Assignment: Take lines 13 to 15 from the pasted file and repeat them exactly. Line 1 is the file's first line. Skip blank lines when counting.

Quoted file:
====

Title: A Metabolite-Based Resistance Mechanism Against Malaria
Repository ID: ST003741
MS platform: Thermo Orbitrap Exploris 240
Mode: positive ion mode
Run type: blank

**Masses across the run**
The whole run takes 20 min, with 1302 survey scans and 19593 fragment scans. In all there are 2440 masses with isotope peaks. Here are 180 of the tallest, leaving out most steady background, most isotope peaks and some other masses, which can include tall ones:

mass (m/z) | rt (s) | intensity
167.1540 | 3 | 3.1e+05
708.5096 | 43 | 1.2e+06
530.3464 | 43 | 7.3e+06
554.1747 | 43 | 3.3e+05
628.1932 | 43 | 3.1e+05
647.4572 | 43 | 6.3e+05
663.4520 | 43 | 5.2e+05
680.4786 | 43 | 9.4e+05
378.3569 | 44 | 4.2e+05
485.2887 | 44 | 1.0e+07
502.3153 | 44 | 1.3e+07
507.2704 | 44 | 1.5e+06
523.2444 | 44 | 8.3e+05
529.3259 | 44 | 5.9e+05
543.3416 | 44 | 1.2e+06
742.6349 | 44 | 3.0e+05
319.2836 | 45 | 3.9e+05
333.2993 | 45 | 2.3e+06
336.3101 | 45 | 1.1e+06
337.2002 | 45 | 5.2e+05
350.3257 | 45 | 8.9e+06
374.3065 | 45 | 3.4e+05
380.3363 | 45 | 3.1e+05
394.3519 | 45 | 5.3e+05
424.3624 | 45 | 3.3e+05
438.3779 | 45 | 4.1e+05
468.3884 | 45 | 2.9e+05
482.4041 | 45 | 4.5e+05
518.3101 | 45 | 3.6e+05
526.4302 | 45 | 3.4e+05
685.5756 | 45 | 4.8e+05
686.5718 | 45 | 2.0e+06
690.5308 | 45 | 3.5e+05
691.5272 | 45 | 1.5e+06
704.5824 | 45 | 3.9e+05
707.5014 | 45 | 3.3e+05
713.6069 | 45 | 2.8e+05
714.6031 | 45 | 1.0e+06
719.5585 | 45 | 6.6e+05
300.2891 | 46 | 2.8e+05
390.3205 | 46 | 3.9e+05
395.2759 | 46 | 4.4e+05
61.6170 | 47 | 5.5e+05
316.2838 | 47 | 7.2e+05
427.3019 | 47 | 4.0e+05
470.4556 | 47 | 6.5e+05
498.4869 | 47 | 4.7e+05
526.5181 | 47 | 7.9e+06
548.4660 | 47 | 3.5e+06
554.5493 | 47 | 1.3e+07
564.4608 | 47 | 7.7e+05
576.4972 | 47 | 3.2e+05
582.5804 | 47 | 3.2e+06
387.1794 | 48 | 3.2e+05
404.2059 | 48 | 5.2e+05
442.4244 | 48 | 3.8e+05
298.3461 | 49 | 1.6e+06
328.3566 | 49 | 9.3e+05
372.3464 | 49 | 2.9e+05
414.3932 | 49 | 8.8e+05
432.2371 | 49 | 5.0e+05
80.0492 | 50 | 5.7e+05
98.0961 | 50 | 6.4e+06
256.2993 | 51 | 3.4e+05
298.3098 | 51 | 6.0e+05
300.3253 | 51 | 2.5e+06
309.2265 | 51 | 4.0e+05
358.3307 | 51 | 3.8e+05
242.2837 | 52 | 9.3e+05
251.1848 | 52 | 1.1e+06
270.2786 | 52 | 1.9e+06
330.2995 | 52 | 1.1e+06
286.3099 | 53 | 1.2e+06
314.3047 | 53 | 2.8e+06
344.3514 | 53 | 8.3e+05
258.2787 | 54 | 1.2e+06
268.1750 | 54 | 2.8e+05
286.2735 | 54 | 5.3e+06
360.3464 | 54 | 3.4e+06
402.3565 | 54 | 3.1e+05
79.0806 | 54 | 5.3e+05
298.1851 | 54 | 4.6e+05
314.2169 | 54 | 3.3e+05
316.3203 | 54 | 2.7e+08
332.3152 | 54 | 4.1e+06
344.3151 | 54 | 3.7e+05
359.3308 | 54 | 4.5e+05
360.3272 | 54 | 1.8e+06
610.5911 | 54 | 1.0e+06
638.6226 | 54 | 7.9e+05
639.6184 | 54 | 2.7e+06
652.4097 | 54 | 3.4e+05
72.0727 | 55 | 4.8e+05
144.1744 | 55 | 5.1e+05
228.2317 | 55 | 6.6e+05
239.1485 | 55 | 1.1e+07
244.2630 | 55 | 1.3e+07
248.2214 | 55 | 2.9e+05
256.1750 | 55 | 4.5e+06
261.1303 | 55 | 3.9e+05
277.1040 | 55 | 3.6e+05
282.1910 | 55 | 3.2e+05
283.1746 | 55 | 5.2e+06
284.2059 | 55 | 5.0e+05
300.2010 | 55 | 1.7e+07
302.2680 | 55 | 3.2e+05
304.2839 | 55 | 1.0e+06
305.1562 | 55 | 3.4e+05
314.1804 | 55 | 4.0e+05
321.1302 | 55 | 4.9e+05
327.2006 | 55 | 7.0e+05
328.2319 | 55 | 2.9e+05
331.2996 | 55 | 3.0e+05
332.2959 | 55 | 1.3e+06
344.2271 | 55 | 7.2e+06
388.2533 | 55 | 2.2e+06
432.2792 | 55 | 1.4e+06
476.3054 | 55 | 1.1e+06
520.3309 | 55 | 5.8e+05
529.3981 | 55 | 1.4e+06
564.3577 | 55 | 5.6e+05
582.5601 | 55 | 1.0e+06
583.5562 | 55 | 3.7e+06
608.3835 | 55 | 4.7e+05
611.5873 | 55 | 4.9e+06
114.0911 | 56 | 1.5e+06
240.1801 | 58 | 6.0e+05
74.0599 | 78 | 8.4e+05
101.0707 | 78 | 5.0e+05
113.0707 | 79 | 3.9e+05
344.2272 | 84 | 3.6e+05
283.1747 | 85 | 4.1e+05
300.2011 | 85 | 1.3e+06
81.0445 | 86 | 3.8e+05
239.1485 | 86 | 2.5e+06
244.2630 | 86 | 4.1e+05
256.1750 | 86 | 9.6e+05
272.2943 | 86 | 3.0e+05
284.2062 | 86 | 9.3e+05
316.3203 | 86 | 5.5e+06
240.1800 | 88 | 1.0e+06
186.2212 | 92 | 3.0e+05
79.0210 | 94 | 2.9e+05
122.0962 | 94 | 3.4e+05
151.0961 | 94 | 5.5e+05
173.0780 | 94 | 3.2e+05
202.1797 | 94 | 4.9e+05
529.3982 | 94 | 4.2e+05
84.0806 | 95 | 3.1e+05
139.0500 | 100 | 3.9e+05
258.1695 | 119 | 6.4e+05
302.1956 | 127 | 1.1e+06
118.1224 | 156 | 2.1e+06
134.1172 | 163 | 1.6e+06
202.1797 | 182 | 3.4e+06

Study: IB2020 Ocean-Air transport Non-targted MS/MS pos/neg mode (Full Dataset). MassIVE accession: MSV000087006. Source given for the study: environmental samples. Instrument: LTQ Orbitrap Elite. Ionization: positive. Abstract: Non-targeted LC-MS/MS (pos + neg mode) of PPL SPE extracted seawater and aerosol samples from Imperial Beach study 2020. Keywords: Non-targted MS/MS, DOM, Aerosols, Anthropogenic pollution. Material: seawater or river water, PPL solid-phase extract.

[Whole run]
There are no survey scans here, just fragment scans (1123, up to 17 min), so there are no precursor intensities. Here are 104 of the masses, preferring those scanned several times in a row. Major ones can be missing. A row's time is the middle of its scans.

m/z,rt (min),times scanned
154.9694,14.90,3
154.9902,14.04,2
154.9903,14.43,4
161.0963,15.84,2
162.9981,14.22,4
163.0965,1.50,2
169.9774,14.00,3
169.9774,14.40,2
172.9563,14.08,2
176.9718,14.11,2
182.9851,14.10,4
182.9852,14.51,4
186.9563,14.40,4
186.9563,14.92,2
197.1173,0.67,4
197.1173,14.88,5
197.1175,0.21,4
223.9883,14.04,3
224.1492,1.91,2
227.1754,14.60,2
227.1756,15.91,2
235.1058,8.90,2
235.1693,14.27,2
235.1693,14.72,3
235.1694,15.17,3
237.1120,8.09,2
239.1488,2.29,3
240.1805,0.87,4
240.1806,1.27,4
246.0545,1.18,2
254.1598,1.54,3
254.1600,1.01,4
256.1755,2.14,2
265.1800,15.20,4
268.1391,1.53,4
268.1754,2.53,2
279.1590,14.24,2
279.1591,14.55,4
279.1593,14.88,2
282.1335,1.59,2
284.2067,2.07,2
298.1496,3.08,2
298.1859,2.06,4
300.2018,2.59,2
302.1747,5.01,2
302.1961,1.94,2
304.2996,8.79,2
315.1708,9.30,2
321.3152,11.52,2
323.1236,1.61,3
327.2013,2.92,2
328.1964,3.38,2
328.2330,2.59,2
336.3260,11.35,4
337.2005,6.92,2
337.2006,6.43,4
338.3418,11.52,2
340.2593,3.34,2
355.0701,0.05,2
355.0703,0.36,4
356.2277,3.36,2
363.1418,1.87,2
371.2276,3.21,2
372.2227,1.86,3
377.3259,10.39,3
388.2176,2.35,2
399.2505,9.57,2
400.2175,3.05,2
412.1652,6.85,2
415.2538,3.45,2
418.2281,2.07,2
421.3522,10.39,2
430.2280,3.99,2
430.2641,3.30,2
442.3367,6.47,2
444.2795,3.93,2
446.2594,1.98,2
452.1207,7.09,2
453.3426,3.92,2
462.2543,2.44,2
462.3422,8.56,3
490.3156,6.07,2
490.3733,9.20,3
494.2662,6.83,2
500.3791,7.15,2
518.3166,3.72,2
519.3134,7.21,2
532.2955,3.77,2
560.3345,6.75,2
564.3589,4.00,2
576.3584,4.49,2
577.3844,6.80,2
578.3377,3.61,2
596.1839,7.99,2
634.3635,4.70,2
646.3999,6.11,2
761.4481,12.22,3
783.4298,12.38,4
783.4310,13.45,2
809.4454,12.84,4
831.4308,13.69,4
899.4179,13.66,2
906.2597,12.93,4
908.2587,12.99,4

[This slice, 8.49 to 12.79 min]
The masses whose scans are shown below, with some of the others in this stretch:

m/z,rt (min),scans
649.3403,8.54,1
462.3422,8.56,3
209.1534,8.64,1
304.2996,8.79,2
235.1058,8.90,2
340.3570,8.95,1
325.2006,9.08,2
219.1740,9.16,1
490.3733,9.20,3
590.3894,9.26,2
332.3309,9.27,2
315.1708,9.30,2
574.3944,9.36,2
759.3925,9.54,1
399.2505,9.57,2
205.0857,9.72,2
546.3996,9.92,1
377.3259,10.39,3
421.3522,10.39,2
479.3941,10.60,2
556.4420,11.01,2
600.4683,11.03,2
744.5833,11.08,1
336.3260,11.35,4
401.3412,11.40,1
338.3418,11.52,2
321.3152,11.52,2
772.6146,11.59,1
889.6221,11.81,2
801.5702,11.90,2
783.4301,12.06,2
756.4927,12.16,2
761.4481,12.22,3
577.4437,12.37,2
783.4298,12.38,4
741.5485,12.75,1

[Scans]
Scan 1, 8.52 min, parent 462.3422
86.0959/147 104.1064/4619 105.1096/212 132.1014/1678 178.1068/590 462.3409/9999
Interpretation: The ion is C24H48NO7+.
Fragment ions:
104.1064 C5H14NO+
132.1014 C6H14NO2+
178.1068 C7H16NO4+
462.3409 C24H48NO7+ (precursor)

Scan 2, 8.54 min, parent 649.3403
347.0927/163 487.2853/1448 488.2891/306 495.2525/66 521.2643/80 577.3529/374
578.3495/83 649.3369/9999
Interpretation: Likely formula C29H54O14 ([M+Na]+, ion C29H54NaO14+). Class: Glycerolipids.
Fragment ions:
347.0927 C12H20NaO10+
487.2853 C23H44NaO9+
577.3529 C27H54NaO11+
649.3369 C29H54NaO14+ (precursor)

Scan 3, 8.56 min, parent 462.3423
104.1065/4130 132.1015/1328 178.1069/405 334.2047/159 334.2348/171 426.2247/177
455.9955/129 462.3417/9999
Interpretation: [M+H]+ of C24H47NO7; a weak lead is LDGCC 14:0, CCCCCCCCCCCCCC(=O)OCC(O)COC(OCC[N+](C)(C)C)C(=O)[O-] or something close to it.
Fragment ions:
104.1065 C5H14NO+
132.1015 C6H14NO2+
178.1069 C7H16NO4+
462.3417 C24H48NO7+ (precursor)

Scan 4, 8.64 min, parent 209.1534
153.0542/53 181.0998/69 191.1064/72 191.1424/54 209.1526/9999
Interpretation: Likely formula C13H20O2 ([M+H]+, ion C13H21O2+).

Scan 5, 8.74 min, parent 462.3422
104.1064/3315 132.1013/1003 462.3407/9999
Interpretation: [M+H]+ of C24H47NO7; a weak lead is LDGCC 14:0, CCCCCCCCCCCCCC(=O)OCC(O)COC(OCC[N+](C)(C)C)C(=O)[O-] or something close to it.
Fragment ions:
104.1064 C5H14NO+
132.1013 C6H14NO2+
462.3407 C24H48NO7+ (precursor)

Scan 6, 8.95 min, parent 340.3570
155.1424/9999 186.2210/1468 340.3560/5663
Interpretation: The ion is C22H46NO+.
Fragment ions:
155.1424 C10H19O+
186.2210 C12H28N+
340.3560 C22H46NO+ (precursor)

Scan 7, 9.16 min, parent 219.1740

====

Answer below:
628.1932 | 43 | 3.1e+05
647.4572 | 43 | 6.3e+05
663.4520 | 43 | 5.2e+05